A Vogue Writer Learns to Wear What She Wants, Fashion Editors Be Damned
In the early ’90s, I wrote for Vogue. But as a freelancer based in San Francisco, I didn’t have to worry much about being fashionable. The only thing I had to dress up was my telephone voice. “This is Laura Fraser with Vooooo-gue,” I’d say, making calls from my kitchen table while wearing sweatpants, a Ramones T-shirt, and cowboy boots. My highlights in those days looked like a starfish had landed on my head. “If they could see you now,” my then-boyfriend would snicker.
Having grown up in suburban Colorado, my style could have been defined as “cowgirl punk” (the cowgirl part was not ironic). My sense of fashion was so uneven that one San Francisco editor said he never knew whether I’d walk in looking like Debbie Harry or Mary Tyler Moore. But every so often, I had to go to New York to schmooze with my editors. That’s when I panicked about what to wear.
Each time I went to Manhattan, I tried desperately to wear the right thing. I’d buy a navy Ann Taylor suit and look like someone’s corporate secretary. I’d wear a yellow floral baby-doll dress with fishnets and Dr. Martens and look like I’d just stepped off of Haight Street, which I had. Once, when I finally decided to play it safe, I wore what all fashion editors and designers wear—in other words, all black. I did my best in loose black pants (with an elastic waist!), a fuzzy cardigan, and a black Gap T-shirt like Sharon Stone wore to the 1996 Oscars. I met my editor at the swanky Royalton, where Condé Nast types eat lunch. Seated at a table way in the back, where the kitchen door bumped into our seats, I could just make out Anna Wintour in the distance. Once our waiter recognized my editor, he apologized and offered to seat us nearer to the action, glancing at me by way of explanation for his faux pas. My editor gave me the once-over. “Maybe you should wear something a little more structured,” she suggested. In response, I went straight to Armani—in Bologna, Italy.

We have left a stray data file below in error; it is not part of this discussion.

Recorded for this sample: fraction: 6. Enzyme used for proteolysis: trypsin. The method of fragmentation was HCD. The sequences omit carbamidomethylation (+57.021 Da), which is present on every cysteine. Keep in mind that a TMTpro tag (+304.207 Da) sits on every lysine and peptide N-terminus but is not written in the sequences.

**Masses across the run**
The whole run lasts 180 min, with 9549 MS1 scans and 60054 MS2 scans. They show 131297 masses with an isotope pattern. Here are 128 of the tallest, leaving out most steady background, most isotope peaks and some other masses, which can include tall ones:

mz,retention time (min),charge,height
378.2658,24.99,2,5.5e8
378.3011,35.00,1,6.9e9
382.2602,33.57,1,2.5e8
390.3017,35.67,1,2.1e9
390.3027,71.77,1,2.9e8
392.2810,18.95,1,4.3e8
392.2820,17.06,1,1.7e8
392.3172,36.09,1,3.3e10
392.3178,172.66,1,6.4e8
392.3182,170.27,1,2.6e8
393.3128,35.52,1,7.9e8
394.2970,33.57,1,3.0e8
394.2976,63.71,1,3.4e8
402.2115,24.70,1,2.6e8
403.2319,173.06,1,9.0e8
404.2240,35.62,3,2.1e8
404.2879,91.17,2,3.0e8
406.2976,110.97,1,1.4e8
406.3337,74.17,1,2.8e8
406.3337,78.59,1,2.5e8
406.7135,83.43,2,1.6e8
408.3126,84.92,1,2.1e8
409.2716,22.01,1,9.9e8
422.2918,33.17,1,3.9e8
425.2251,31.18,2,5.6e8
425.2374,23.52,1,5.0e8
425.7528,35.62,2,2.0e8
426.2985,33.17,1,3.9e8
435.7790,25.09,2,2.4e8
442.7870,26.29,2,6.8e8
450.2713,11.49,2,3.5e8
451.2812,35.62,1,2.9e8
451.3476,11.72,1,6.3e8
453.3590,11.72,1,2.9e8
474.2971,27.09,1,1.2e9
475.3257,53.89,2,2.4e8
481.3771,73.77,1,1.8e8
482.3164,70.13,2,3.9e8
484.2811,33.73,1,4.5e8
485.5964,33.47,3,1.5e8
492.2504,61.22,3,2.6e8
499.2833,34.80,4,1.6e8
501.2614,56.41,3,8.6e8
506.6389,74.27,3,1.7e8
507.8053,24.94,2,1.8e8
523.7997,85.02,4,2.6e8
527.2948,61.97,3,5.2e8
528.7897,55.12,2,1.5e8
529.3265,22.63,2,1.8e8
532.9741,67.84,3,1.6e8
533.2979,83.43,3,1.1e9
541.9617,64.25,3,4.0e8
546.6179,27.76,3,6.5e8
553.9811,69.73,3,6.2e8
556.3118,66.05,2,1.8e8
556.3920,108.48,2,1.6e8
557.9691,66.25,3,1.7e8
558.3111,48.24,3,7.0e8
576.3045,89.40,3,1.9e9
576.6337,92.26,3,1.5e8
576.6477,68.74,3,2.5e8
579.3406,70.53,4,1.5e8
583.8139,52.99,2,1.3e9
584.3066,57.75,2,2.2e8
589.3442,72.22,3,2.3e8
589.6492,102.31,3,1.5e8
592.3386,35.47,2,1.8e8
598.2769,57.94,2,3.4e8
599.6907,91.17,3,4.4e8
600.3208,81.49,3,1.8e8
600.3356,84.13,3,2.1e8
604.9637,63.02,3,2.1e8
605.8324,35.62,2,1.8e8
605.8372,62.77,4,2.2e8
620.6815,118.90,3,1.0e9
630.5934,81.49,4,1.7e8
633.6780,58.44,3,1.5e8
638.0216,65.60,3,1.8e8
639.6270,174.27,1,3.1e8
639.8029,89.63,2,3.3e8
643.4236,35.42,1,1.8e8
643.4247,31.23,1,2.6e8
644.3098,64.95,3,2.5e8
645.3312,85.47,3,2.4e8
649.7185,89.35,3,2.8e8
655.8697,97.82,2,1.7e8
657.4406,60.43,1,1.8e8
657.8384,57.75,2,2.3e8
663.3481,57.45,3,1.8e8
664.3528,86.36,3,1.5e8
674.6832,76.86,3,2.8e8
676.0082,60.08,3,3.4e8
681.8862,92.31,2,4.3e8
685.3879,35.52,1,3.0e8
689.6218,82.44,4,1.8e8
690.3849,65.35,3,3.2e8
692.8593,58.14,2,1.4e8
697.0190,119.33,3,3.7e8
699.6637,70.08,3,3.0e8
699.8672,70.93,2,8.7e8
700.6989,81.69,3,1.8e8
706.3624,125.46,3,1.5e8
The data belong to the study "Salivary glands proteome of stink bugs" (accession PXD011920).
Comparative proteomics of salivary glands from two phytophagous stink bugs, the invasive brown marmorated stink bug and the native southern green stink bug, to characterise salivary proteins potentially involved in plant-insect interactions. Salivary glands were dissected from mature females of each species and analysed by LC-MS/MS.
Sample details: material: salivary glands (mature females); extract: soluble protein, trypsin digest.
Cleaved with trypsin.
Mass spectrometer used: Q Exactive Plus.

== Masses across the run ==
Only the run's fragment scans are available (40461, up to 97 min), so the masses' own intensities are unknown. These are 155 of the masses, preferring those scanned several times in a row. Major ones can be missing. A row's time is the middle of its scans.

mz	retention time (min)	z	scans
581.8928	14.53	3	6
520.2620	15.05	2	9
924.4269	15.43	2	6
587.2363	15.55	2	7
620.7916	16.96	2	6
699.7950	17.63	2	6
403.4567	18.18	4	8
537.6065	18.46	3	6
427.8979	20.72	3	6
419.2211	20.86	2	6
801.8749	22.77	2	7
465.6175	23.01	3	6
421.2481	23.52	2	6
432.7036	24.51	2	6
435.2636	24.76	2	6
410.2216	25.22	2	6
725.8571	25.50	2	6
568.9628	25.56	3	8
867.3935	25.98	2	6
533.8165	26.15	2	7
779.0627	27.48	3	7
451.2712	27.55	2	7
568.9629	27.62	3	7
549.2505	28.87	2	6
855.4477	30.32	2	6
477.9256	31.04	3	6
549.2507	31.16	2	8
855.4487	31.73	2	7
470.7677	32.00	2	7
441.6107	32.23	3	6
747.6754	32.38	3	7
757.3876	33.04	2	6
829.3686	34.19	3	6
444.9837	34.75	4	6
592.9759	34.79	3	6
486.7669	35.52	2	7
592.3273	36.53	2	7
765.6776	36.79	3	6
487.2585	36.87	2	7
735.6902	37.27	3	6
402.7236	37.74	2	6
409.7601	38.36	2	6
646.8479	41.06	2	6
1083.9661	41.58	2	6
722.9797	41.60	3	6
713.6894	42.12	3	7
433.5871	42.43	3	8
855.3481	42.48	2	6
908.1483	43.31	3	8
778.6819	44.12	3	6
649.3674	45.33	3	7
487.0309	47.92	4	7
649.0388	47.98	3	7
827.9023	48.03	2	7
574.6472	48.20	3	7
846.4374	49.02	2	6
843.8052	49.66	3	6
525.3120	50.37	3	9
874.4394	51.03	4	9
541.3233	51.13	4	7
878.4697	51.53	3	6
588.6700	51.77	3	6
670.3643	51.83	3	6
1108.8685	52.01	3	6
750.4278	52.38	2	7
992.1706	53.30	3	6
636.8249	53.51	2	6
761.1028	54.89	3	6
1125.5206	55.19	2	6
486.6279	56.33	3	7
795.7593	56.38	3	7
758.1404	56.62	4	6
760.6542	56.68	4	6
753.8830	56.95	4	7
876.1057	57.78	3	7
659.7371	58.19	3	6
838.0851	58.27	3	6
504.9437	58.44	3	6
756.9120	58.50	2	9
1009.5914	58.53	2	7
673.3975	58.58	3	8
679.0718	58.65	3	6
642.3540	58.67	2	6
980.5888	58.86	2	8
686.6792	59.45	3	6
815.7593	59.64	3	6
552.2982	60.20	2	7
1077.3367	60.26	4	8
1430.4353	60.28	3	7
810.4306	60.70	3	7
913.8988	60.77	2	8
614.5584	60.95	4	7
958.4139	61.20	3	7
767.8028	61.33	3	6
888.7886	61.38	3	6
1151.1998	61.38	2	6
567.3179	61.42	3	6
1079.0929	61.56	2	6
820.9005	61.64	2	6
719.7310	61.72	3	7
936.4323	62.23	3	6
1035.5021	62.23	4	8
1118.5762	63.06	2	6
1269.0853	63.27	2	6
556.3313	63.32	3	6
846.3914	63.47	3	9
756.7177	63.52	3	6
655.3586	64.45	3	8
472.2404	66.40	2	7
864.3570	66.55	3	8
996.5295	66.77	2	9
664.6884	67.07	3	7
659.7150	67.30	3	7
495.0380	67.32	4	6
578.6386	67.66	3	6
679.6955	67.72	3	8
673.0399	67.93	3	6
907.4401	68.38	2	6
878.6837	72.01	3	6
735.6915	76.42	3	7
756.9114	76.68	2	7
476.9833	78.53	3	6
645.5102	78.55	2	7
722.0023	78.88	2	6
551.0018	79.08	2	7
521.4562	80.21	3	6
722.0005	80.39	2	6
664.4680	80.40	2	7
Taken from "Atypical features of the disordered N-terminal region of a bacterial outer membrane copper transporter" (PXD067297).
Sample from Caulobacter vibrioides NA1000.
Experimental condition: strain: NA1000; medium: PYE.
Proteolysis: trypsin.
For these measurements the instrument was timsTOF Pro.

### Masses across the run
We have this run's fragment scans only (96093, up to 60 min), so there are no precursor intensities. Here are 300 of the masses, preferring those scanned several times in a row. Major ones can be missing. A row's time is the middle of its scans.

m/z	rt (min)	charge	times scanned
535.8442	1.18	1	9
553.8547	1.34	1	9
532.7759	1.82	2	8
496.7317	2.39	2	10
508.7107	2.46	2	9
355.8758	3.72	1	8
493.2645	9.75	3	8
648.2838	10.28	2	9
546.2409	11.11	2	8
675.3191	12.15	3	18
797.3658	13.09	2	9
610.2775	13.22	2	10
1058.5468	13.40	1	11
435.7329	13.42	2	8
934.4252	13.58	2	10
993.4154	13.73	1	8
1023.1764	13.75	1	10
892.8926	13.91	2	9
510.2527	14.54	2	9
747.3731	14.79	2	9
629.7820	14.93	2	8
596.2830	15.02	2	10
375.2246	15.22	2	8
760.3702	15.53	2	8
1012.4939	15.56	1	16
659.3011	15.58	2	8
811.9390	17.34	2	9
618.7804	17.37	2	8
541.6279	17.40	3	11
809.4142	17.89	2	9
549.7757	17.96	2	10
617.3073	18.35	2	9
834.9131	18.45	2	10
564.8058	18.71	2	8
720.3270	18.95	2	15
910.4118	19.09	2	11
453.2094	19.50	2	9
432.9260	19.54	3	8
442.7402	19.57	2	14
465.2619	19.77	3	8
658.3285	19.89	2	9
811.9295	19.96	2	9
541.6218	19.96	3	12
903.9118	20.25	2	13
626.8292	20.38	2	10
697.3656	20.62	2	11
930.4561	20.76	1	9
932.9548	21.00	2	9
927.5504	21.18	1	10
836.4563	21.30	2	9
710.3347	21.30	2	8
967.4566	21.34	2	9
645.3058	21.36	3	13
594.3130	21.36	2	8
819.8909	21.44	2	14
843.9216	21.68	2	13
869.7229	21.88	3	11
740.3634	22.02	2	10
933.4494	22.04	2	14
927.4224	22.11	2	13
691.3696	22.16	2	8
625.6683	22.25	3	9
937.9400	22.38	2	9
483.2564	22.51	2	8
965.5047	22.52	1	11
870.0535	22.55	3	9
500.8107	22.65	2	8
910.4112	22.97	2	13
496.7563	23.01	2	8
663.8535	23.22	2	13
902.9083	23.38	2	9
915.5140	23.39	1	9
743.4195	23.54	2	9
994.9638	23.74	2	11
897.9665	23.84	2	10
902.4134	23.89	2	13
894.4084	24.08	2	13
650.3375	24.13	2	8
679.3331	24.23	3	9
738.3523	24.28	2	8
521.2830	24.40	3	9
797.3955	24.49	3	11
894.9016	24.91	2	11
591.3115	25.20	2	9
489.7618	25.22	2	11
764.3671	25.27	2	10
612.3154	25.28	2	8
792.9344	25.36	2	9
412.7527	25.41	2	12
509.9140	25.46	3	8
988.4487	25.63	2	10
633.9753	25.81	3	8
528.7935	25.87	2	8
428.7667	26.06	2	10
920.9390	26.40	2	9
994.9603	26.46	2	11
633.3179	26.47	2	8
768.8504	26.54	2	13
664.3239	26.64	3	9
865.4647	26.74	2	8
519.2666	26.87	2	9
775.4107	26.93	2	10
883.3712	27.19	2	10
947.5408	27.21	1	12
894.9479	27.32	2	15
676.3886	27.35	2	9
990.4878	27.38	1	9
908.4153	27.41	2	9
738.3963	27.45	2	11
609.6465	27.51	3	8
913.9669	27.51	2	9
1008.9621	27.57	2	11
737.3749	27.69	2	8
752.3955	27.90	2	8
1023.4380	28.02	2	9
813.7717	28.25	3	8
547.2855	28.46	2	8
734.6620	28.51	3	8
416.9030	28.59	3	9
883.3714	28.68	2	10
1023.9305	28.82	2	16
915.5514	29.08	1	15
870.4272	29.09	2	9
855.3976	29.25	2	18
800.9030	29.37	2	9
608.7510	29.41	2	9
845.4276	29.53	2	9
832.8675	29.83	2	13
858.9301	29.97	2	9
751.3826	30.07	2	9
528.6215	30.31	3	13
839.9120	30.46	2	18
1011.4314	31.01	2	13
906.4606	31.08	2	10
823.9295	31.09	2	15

Though I was intimidated by the chic, minimal surroundings, I didn’t mess around. I told the saleswoman I was a writer in need of sartorial CPR: “Io scrivo per Vo-gue.” In Italian, Vogue actually has two syllables. She handed me a lovely, creamy green suit in a light spring wool that made me look long, lean, and Anna Wintour-worthy. In return, I handed her a month’s rent.
The next time I visited New York, it was winter—unfortunately no time to wear my lightweight suit. When the opportunity to wear the Armani finally came two years later, I walked into Condé Nast feeling like an Italian sophisticate. As I stepped into the elevator and pressed the button for Vogue, two genetic freaks clad in thigh-high black miniskirts and dominatrix heels towered next to me. They looked like they’d stepped out of a Versace ad. They glanced at me and shared a meaningful look. When they got off the elevator, at Self or Glamour or Brides, I heard it. “Shoulder pads?” They both cracked up.
I gave up—and then I found my personal style in a pocket-sized boutique in Hayes Valley. Owned by Marijke, a tall Dutch woman with a wacky sense of style—she has since closed shop and moved to France on her psychic’s advice—the store was filled with treasures in luscious fabrics and off-beat silhouettes from edgy European and San Francisco designers, including Isabel de Pedro, Rundholz, and Cop-Copine. I would caress a black sweater, and she’d hand me a pink tulle skirt. I’d hold up a gray scoop-neck shirt, and she’d pick out a bright orange hand-knit sweater fastened with a giant safety pin. “You’re an exuberant person,” she finally told me. “Why do you dress so boring?” I explained that I needed clothes to fit in at fashion magazines in New York and that I didn’t want to look too San Francisco. She wrinkled her nose. “But we’re in San Francisco,” she said. “You can wear whatever you please.”
Living a block from Haight Street, I should have known that. But Marijke’s words liberated me. She became my style mentor, encouraging me to mix my boring black basics with extra helpings of fun. I stopped buying scads of dull, safe clothes on sale and learned to buy fewer pieces of higher quality and timeless style that reflected my taste and flattered my body—never mind whatever was in fashion that season. Marijke taught me to wear great clothes any old time and not to let a fabulous skirt languish in my closet for lack of a dress-up day. When I complained that something made me look fat, she’d frown and say, “You’re a woman with a woman’s body. Own it.” Eventually, Marijke would call me when that fluorescent green Ivan Grundahl bubble dress went on sale or give me a birthday discount on the gray silk Krista Larson dress I coveted. In turn, I started wearing my clothes with a lot more confidence and attitude.
Later when I went to New York, I packed whatever I pleased. At one meeting with fashion editors dressed in their little black suits, one interrupted. “We’re all in black, and you’re blooming in your orange and turquoise,” she said admiringly. “San Francisco,” I shrugged. Then at lunch, my former Vogue editor asked where I’d found my fabulous skirt. “San Francisco,” I said in a tone that dismissed New York, Paris, and Milan. “I always find everything in San Francisco.”
Read Laura Fraser's latest book, All Over the Map, a travel memoir.
Calling all SF writers: Submit your story for consideration to firstname.lastname@example.org.
This article was published in 7x7's March issue. Click here to subscribe.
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